There was a clear winner in this morningís first round of the team competition and 2nd qualifier in show jumping.  It was German course designer Olaf Petersen and the very challenging course he set that had fences crashing and horsesís shoes flying all around the stadium. American Peter Wylde, who went clear with Fein Cera the first day but had three down today, said it was one of the hardest Nationís Cup courses he has ridden. " /> There was a clear winner in this morningís first round of the team competition and 2nd qualifier in show jumping.  It was German course designer Olaf Petersen and the very challenging course he set that had fences crashing and horsesís shoes flying all around the stadium. American Peter Wylde, who went clear with Fein Cera the first day but had three down today, said it was one of the hardest Nationís Cup courses he has ridden. " /> There was a clear winner in this morningís first round of the team competition and 2nd qualifier in show jumping.  It was German course designer Olaf Petersen and the very challenging course he set that had fences crashing and horsesís shoes flying all around the stadium. American Peter Wylde, who went clear with Fein Cera the first day but had three down today, said it was one of the hardest Nationís Cup courses he has ridden. ">
Equestrian Connection Advertising Create an account Place an ad now
Back

Diary from Athens - Showjumping Part I

Jan Mansfield

Ian Millar walking the course photo ©Janus Communications

There was a clear winner in this morningís first round of the team competition and 2nd qualifier in show jumping.  It was German course designer Olaf Petersen and the very challenging course he set that had fences crashing and horsesís shoes flying all around the stadium. American Peter Wylde, who went clear with Fein Cera the first day but had three down today, said it was one of the hardest Nationís Cup courses he has ridden.  Many of the other riders said the same thing, though they also said they expected it.  Canadaís Ian Millar said Petersen managed to cause the faults subtly.  ďThatís why heís one of the very best course designers in the world,Ē he said.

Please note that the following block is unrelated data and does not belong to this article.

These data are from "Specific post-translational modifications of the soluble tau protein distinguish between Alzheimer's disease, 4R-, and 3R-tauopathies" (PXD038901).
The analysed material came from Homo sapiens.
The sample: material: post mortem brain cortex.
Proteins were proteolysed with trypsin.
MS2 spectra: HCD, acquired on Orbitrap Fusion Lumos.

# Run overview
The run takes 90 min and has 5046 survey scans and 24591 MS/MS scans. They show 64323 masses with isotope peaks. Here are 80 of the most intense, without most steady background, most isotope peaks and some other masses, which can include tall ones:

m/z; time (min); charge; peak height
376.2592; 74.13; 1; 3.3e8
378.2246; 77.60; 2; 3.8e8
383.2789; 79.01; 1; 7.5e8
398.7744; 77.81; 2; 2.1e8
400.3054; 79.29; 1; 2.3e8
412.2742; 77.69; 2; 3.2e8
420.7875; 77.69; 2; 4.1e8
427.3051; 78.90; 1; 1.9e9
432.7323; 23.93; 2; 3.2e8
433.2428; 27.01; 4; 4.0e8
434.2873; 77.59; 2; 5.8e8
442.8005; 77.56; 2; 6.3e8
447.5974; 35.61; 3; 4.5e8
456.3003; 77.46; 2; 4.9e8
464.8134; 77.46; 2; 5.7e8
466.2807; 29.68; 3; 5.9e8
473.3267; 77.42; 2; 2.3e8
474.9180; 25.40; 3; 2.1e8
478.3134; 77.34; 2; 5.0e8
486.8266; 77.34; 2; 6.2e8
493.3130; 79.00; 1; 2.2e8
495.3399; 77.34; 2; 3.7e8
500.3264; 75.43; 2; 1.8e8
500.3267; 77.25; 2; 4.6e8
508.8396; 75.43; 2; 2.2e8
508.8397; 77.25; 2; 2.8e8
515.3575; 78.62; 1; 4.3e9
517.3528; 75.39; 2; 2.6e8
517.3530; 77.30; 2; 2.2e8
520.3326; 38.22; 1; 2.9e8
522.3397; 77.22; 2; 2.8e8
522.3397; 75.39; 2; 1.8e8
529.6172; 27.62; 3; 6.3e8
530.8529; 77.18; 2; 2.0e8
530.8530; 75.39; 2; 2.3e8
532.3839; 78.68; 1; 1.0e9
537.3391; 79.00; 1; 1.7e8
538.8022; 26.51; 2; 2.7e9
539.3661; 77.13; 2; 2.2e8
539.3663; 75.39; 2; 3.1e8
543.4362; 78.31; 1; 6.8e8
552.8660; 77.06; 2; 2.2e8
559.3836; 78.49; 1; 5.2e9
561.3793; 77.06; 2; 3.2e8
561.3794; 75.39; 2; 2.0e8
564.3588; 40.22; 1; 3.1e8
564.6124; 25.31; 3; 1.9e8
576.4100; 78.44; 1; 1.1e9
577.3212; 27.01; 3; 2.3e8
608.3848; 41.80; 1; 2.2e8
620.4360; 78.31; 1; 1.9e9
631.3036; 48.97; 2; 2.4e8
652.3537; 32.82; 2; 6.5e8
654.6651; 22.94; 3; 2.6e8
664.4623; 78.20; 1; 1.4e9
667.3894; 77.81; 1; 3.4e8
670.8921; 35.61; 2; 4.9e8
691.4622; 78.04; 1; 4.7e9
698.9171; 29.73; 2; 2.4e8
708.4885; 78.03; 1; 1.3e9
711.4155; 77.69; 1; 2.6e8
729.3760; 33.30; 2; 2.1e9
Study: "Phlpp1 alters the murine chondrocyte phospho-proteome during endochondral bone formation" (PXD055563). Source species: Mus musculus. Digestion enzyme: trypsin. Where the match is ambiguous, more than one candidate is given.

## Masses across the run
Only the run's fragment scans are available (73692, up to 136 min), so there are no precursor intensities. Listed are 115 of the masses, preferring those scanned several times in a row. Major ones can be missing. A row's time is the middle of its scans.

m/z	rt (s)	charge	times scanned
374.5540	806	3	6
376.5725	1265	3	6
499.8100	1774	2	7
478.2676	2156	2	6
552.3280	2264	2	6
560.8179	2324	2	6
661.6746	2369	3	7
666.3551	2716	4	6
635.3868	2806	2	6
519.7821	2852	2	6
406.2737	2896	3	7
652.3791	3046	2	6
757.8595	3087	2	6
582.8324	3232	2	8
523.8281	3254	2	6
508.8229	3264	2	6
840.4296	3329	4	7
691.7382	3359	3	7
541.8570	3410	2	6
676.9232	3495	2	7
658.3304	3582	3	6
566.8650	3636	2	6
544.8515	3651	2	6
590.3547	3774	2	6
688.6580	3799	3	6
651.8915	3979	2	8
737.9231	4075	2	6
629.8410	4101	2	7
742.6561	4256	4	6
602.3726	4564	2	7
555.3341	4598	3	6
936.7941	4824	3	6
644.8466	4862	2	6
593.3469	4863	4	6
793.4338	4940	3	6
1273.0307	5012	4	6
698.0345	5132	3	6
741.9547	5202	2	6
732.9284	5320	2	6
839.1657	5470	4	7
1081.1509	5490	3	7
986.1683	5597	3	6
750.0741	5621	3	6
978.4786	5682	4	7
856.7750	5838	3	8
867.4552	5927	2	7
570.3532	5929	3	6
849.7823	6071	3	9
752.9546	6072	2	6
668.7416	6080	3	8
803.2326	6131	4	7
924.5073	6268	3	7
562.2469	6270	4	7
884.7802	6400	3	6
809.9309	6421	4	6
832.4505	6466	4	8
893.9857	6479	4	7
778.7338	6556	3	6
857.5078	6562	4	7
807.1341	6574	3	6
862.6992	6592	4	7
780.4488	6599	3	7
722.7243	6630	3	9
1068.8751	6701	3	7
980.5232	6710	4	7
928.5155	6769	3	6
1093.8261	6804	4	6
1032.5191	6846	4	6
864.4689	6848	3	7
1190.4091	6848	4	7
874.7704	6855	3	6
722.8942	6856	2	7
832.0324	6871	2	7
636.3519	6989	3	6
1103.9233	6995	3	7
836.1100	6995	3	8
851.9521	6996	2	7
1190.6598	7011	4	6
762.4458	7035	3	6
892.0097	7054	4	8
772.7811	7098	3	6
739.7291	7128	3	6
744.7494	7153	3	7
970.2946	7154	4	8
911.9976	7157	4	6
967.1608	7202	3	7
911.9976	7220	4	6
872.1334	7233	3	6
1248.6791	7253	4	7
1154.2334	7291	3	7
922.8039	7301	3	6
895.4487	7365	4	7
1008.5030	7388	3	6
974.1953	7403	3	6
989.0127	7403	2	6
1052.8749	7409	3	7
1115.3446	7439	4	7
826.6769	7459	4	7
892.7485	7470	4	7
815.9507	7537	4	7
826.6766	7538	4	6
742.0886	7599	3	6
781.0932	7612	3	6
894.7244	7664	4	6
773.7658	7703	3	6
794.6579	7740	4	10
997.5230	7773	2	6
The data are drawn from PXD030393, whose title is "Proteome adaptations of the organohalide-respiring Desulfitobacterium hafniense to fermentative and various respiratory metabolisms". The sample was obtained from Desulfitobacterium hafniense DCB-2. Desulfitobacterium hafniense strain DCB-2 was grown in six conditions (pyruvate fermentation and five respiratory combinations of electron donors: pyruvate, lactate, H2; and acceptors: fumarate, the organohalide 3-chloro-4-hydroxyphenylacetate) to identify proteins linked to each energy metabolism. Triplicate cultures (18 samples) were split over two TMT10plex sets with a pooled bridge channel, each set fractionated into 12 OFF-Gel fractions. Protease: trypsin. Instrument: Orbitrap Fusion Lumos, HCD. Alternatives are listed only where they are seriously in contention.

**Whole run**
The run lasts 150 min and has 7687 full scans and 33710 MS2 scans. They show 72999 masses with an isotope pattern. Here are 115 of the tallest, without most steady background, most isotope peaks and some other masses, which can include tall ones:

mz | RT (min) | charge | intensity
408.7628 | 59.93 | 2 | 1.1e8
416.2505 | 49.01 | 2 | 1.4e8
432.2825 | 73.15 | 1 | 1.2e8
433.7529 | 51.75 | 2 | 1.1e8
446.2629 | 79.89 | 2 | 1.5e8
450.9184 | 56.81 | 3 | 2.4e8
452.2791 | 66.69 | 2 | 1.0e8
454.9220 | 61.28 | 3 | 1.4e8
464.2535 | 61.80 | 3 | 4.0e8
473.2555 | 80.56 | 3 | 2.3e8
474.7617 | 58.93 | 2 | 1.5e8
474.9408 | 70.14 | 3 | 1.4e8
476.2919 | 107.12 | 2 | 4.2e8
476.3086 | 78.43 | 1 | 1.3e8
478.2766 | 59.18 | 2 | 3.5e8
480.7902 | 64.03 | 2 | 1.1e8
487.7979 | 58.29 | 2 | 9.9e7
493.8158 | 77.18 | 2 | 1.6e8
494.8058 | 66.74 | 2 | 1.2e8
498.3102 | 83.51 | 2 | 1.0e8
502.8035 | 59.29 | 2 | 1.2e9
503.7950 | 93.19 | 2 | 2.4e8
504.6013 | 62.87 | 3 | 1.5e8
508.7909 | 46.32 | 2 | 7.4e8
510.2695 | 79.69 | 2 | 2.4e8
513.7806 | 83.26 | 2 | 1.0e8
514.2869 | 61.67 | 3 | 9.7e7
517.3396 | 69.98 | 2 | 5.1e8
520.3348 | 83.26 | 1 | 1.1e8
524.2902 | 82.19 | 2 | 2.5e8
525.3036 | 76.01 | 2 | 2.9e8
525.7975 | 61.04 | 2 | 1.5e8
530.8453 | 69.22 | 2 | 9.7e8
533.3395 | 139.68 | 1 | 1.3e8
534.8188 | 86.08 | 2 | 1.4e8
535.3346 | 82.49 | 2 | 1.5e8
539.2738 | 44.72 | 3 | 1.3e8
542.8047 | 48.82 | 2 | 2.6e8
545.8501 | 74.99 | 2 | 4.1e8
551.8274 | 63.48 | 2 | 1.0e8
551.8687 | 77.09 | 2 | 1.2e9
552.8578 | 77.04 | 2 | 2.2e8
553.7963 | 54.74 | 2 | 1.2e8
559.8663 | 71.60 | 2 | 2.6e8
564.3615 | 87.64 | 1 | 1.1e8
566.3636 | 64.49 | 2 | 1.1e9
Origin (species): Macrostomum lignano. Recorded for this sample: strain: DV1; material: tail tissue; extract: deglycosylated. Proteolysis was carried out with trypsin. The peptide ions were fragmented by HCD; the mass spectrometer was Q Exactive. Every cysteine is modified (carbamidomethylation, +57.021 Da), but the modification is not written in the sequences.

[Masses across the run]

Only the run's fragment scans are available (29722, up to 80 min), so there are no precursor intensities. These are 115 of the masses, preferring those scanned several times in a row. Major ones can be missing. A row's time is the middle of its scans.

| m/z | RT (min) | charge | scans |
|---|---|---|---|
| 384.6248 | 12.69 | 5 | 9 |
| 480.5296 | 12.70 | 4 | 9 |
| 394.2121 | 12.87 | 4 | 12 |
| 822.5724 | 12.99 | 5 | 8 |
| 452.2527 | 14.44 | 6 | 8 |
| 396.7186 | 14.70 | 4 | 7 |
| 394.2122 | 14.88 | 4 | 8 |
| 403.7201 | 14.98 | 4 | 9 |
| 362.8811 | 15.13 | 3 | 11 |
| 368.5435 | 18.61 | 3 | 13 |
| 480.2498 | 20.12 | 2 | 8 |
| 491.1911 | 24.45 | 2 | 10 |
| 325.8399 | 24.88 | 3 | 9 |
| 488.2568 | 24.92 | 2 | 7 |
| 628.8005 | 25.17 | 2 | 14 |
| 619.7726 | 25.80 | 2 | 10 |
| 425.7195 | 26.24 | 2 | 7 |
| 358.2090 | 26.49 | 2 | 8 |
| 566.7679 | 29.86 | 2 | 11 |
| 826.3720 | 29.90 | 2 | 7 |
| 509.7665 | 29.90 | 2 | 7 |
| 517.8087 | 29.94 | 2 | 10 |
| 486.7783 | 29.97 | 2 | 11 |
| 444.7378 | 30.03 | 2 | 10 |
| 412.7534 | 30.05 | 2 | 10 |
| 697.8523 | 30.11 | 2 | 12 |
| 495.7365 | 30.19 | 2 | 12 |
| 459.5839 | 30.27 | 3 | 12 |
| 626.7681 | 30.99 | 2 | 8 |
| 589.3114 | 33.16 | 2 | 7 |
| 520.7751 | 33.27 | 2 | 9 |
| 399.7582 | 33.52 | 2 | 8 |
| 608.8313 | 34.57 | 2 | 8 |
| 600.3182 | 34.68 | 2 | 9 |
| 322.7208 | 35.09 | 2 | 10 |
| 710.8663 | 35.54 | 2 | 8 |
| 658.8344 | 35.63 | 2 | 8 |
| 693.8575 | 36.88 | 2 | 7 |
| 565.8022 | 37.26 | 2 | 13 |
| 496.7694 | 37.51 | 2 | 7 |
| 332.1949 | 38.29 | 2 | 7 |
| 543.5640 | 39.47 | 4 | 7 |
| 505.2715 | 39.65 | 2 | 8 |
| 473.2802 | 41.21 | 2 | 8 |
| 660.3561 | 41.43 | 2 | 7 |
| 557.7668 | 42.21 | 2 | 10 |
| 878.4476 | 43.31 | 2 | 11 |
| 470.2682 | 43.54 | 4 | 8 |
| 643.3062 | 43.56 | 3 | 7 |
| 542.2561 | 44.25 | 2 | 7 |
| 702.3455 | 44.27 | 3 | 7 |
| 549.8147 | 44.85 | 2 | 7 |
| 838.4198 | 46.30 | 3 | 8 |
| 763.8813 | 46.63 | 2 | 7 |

Nine managed to go clear and within the time, with only U.S. rider Beezie Madden and Authentic fault free after two qualifiers.  Ian Millar again had two fences down and two time penalties and is in a three-way tie for 48th place.  After this eveningís second round the top 45 will advance to the final (where they all start with 0 penalties). Millar said heís confident of his chances to advance.

In analyzing his ride, Millar said that Promise Me got in really short to the middle element of the triple combination, an oxer, and actually had the back rail down with his girth.  ďThat wasnít an unlucky rail, that was a real rail,Ē he said.  Then he gave some interesting detail about the last fence on course, another oxer, and the second one he had down.  His description:  ďItís very, very wide.  Itís a plank on the front cups.  And when you see the front cup, the cup is perhaps 3 inches and dead flat with a polished aluminum surface on it, and the plank that sits on it has a little bracket on it that is of similar material.  It does not take much to dislodge it.  The back rail - 180 degrees of it is painted blue and the other 180 degrees is white.  And then the plank is blue and white.  So if a horse doesnít spot that back rail he just thinks itís an upright jump.  And so the idea is, that isnít a good place to be sitting still.  I was thinking about the back rail, and in retrospect, just a little too much pressure on the front rail and I had the front element down.Ē

Ian Millar & Promise Me clear the water jump. photo ©Janus Communications

The strong wind today produced some interesting moments for two of the riders when it blew the planks of fence 12 down as they were just a couple strides out, leaving only the boxes beneath to hop over.  It also moved the clouds around so that the shadows on the turf kept changing.  Iím not sure if that is what caused so many (including Swiss rider Markus Fuchsí Tinkaís Boy) to hit the water, but the judge there certainly was getting wet.  Mind you, it was on a bending line on the left lead from a vertical followed by another bending line on the right lead to an oxer.

The word on the French horse, Dileme De Cephe (this yearís world cup winner) and the Argentinian horse, Who Knows Lily,  both of whom left the ring via horse ambulance, is that they both suffered tendon strains.  Having the ambulance come into the stadium twice was unfortunate optics with the worldís television cameras and spectators watching.  More news on that as I hear it.


The riders and horses will have another chance to try to conquer the course beginning at 8:30 this evening, under the lights, when the team medals will be decided and the final 45 individuals determined.  New for this Olympics, a maximum of three entries from any one country may enter the individual final.  Itís fortunate that the computers will be doing the math on this one!

Part Two of todayís Diary From Athens later Ė much later Ė this evening.

-------------------------------------
Equestrian journalist Jan Mansfield is attending the Olympics under accreditation from Gaitpost Magazine.  Known for her ability to find interesting behind-the-scenes stories, Jan brings extensive knowledge and insight into covering the equestrian events. Jan will also be sending stories and photos from other venues in Athens as she works on her assignments with various mainstream publications. Jan can be reached at januscom@shaw.ca

 

Featured Ads
Join our Mailing List!
Email:  
EC Tweets!

Follow us on
follow us on Facebook!   Follow EC on Twitter!